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Nigerian Doctors Begin Nationwide Strike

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Two weeks after they issued an ultimatum to force government to consider their demands, Doctors across  Nigeria go on infinite strike on July 1 over pay, appointment titles and positions.
National delegates of the Nigerian Medical Association who met last Saturday to consider government response to some 24 issues doctors have raised over the years concluded response to their demands was nonexistent even though both sides have met within the two weeks of ultimatum.
Doctors were “taking this painful route because our silence and gentle approach to these contending issues have been taken for granted,” NMA president, Kayode Obembe, told a press briefing in Abuja on Monday.
But NMA set “minimum endpoints”—the least response it is ready to accept from government—on each of the 24 issues it raised in an open letter to the Secretary to the Government of the Federation, published in newspapers on June 16.
It said only a government circular agreeing to its “minimum endpoints for restoration of sustainable sanity in patient care in Nigerian hospitals will end the strike.”
Among its minimum end points, NMA wants created positions as DCMAC—deputy chairman of medical advisory committees—to remain in teaching hospitals and federal medical centres.
It is also against the use of the nomenclature “director” for anyone in hospitals other than a medical doctor, but insists non-medical workers can attain the height of their careers.
It also wants the title “consultant” in a hospital setting reserved for doctors handling patients and not applied to appointments of non-doctor consultants, insisting it “will be a source of confusion.”
“Patients in hospitals belong to the medical doctor. The title ‘consultant’ confers ownership of the patient on the specialist medical doctor and therefore should not be used by any other health worker in the hospital setting with immediate effect,” said Dr Obembe.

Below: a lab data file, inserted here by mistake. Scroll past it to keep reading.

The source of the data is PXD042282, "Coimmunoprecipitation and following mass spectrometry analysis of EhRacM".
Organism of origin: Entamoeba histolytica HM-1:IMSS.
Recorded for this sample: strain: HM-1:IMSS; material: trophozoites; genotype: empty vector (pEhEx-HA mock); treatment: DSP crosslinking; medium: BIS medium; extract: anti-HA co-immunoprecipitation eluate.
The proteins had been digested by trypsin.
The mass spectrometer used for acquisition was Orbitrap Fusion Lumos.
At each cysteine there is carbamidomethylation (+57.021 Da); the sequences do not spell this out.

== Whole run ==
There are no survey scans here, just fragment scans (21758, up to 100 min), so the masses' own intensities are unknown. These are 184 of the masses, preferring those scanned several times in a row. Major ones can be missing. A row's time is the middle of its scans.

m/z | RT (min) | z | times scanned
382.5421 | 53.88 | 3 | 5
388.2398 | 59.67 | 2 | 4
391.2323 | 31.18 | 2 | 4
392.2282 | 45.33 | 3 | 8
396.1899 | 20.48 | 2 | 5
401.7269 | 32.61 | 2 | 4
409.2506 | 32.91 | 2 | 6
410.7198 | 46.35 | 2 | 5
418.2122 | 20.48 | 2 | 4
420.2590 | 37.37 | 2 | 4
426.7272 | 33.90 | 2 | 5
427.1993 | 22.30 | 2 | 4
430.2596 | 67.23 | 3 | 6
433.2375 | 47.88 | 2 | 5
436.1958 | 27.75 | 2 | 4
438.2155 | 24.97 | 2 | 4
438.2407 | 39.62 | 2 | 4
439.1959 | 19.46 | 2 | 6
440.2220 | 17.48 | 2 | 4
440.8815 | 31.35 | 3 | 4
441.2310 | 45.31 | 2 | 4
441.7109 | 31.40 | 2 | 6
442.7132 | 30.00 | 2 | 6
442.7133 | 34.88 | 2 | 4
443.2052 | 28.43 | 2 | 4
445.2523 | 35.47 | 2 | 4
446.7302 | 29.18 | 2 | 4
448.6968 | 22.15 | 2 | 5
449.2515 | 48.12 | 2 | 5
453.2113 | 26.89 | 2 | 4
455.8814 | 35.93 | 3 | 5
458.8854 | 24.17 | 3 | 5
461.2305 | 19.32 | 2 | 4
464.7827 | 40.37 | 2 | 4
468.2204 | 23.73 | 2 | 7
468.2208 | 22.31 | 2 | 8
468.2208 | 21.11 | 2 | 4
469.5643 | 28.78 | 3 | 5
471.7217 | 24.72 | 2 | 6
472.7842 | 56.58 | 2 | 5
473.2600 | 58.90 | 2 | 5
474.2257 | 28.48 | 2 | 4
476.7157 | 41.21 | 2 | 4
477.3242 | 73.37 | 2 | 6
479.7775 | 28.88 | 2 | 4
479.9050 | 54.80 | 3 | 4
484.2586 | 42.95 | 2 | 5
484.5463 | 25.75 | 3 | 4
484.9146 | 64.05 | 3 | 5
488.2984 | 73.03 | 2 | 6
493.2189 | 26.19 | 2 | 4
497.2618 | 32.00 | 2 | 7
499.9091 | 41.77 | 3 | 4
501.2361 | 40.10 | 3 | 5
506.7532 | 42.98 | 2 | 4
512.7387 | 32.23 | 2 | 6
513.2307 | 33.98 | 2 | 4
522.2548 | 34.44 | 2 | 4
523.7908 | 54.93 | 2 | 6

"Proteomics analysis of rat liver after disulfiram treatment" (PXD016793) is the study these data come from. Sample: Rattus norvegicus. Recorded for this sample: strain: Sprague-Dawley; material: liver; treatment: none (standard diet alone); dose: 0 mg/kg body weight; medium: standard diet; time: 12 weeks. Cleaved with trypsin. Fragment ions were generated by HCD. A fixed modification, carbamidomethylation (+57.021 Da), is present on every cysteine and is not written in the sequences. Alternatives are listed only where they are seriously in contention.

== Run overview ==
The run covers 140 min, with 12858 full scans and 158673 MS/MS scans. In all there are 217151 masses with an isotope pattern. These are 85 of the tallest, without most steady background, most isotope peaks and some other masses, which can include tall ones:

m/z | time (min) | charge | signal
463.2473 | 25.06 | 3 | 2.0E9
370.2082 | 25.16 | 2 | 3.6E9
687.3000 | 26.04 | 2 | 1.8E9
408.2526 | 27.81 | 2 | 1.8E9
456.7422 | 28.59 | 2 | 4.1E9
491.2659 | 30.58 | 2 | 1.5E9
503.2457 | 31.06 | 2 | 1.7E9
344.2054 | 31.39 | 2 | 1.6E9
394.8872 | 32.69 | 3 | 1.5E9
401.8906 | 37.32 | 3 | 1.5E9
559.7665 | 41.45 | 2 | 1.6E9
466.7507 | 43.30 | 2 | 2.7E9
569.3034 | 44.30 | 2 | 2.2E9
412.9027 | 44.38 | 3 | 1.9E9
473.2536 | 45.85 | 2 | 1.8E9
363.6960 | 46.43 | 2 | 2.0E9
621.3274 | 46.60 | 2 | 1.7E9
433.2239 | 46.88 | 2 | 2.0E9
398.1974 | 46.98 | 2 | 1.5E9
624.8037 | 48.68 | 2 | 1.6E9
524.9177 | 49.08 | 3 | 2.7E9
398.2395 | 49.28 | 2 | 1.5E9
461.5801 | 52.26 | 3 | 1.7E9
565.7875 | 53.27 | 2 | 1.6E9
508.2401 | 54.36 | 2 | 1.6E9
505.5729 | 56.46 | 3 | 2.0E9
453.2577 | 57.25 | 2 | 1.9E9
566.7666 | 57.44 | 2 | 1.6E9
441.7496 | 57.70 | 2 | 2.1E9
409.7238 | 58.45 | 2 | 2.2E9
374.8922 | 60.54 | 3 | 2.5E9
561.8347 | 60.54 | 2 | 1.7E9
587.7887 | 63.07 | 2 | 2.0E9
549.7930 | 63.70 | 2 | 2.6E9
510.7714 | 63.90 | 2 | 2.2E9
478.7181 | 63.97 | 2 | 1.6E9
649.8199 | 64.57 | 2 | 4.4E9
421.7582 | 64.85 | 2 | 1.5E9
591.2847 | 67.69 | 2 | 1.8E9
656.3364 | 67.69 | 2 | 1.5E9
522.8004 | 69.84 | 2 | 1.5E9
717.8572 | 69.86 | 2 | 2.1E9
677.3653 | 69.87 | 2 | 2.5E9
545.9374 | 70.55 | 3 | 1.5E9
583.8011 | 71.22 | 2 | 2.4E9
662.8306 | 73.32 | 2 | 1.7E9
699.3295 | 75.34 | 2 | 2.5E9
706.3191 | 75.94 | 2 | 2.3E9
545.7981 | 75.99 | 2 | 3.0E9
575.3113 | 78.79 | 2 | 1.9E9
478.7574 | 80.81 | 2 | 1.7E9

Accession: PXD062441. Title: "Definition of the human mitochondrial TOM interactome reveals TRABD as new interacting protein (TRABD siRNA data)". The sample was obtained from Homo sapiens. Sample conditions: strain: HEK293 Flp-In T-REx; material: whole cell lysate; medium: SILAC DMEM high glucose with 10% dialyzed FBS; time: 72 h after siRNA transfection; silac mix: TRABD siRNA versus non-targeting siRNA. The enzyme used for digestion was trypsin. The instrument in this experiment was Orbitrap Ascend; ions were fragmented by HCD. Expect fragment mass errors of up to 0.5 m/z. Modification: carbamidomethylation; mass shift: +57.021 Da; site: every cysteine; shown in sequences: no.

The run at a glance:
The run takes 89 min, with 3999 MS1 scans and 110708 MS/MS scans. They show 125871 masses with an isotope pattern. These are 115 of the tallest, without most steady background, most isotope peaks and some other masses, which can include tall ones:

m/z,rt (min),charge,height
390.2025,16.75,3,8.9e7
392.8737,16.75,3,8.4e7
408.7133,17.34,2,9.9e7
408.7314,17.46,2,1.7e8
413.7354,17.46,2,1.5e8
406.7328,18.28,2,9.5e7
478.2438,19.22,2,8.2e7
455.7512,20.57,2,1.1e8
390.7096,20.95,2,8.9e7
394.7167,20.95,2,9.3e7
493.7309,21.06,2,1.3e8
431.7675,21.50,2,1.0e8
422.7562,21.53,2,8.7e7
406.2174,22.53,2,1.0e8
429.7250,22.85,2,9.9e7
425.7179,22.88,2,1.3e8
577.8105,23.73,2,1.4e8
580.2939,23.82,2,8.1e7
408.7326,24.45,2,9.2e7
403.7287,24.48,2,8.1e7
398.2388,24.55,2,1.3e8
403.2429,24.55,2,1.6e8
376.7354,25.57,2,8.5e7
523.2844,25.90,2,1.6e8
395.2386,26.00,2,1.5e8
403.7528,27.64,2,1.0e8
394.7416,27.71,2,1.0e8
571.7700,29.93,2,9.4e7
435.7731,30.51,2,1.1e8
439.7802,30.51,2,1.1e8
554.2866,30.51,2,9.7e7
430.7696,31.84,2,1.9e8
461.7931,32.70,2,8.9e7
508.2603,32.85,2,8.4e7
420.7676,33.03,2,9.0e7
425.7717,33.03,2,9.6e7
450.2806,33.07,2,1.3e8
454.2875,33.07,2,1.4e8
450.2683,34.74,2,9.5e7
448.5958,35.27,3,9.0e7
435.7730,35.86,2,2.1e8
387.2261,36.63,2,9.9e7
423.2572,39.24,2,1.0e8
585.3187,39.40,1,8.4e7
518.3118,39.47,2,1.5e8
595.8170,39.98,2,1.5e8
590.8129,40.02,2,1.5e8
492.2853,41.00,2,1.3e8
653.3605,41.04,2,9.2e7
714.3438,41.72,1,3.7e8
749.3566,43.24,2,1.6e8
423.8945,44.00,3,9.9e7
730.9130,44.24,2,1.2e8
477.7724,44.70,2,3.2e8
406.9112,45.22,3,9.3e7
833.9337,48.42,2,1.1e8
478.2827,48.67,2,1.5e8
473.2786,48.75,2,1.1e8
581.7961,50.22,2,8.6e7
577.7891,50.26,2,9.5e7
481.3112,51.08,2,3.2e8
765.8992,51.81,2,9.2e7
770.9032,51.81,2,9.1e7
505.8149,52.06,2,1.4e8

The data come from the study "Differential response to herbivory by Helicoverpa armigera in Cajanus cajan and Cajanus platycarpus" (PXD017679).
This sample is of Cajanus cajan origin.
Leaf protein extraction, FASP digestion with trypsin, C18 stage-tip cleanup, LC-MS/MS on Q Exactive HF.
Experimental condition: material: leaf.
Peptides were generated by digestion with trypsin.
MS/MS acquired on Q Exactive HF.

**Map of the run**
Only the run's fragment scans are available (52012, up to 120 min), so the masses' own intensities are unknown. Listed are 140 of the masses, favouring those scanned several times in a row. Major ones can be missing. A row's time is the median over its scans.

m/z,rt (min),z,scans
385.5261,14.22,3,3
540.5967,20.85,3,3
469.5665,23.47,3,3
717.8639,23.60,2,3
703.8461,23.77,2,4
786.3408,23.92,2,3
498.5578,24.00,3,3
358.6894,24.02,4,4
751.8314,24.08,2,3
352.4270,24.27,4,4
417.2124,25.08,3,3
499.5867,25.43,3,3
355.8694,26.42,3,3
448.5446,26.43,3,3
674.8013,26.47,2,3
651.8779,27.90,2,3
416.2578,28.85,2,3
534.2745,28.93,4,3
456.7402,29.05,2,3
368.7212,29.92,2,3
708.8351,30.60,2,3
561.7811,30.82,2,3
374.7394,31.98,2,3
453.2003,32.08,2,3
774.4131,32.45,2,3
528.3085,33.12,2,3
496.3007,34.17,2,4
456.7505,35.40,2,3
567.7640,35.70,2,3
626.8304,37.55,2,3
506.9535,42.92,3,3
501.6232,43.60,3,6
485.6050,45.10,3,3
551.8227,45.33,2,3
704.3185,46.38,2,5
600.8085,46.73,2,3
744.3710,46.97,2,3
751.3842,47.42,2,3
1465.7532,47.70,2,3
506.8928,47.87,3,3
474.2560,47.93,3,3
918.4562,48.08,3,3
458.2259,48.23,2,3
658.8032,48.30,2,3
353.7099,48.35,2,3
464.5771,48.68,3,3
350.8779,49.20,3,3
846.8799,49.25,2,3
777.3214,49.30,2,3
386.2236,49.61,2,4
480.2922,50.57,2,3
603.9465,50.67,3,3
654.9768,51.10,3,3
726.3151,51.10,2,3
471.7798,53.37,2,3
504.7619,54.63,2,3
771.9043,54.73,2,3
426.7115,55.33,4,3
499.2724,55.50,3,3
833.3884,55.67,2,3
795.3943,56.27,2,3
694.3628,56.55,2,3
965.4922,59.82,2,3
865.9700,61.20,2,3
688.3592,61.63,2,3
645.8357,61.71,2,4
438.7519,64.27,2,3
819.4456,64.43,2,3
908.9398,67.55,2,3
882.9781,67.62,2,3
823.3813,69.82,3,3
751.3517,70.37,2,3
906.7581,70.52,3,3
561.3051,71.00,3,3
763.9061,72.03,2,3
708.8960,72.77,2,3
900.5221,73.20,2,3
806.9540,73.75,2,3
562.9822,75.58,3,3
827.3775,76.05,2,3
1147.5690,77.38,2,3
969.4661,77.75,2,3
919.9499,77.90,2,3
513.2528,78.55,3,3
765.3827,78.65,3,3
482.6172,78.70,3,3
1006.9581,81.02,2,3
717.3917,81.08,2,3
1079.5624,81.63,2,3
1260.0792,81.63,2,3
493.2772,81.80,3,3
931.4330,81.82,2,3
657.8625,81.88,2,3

In consideration of patients, doctors also demand speedy passage of the National Health Bill, universal health coverage to all Nigerians—even suggesting an extra one kobo per second on call costs to finance a community health insurance fund.
NMA wants a surgeon-general of the federation appointed “with immediate effect, in accordance with [the President’s] pronouncement.”
It also wants the Central Bank to withdraw a circular authorising Medical and Laboratory Science Council of Nigeria to approve licences for importation of in-vitro diagnostics (tools for lab tests), insisting that the council was duplicating the role of NAFDAC and causing obstacle to adequate development in healthcare.
“People are relaxing laws around medical equipment, but in Nigeria we are multiplying the obstacles,” said Dr Obembe.
Pay for doctors is even more controversial, after it demanded at least N100,000 per month in hazard allowance for doctors, up from a present N5,000, citing dangers doctors are routinely exposed to.
Clinical duty allowances for honorary consultants should be increased by 90% of consolidated medical salary scale, NMA requested, and doctors should be allowed to skip pay grades as other health workers are allowed.
The indefinite strike doctors have called is the second this year, after they called but suspended a previous strike on January 5.
“We have to take this action in order to save the health care delivery system from anarchy that is palpably imminent,” said Dr Obembe.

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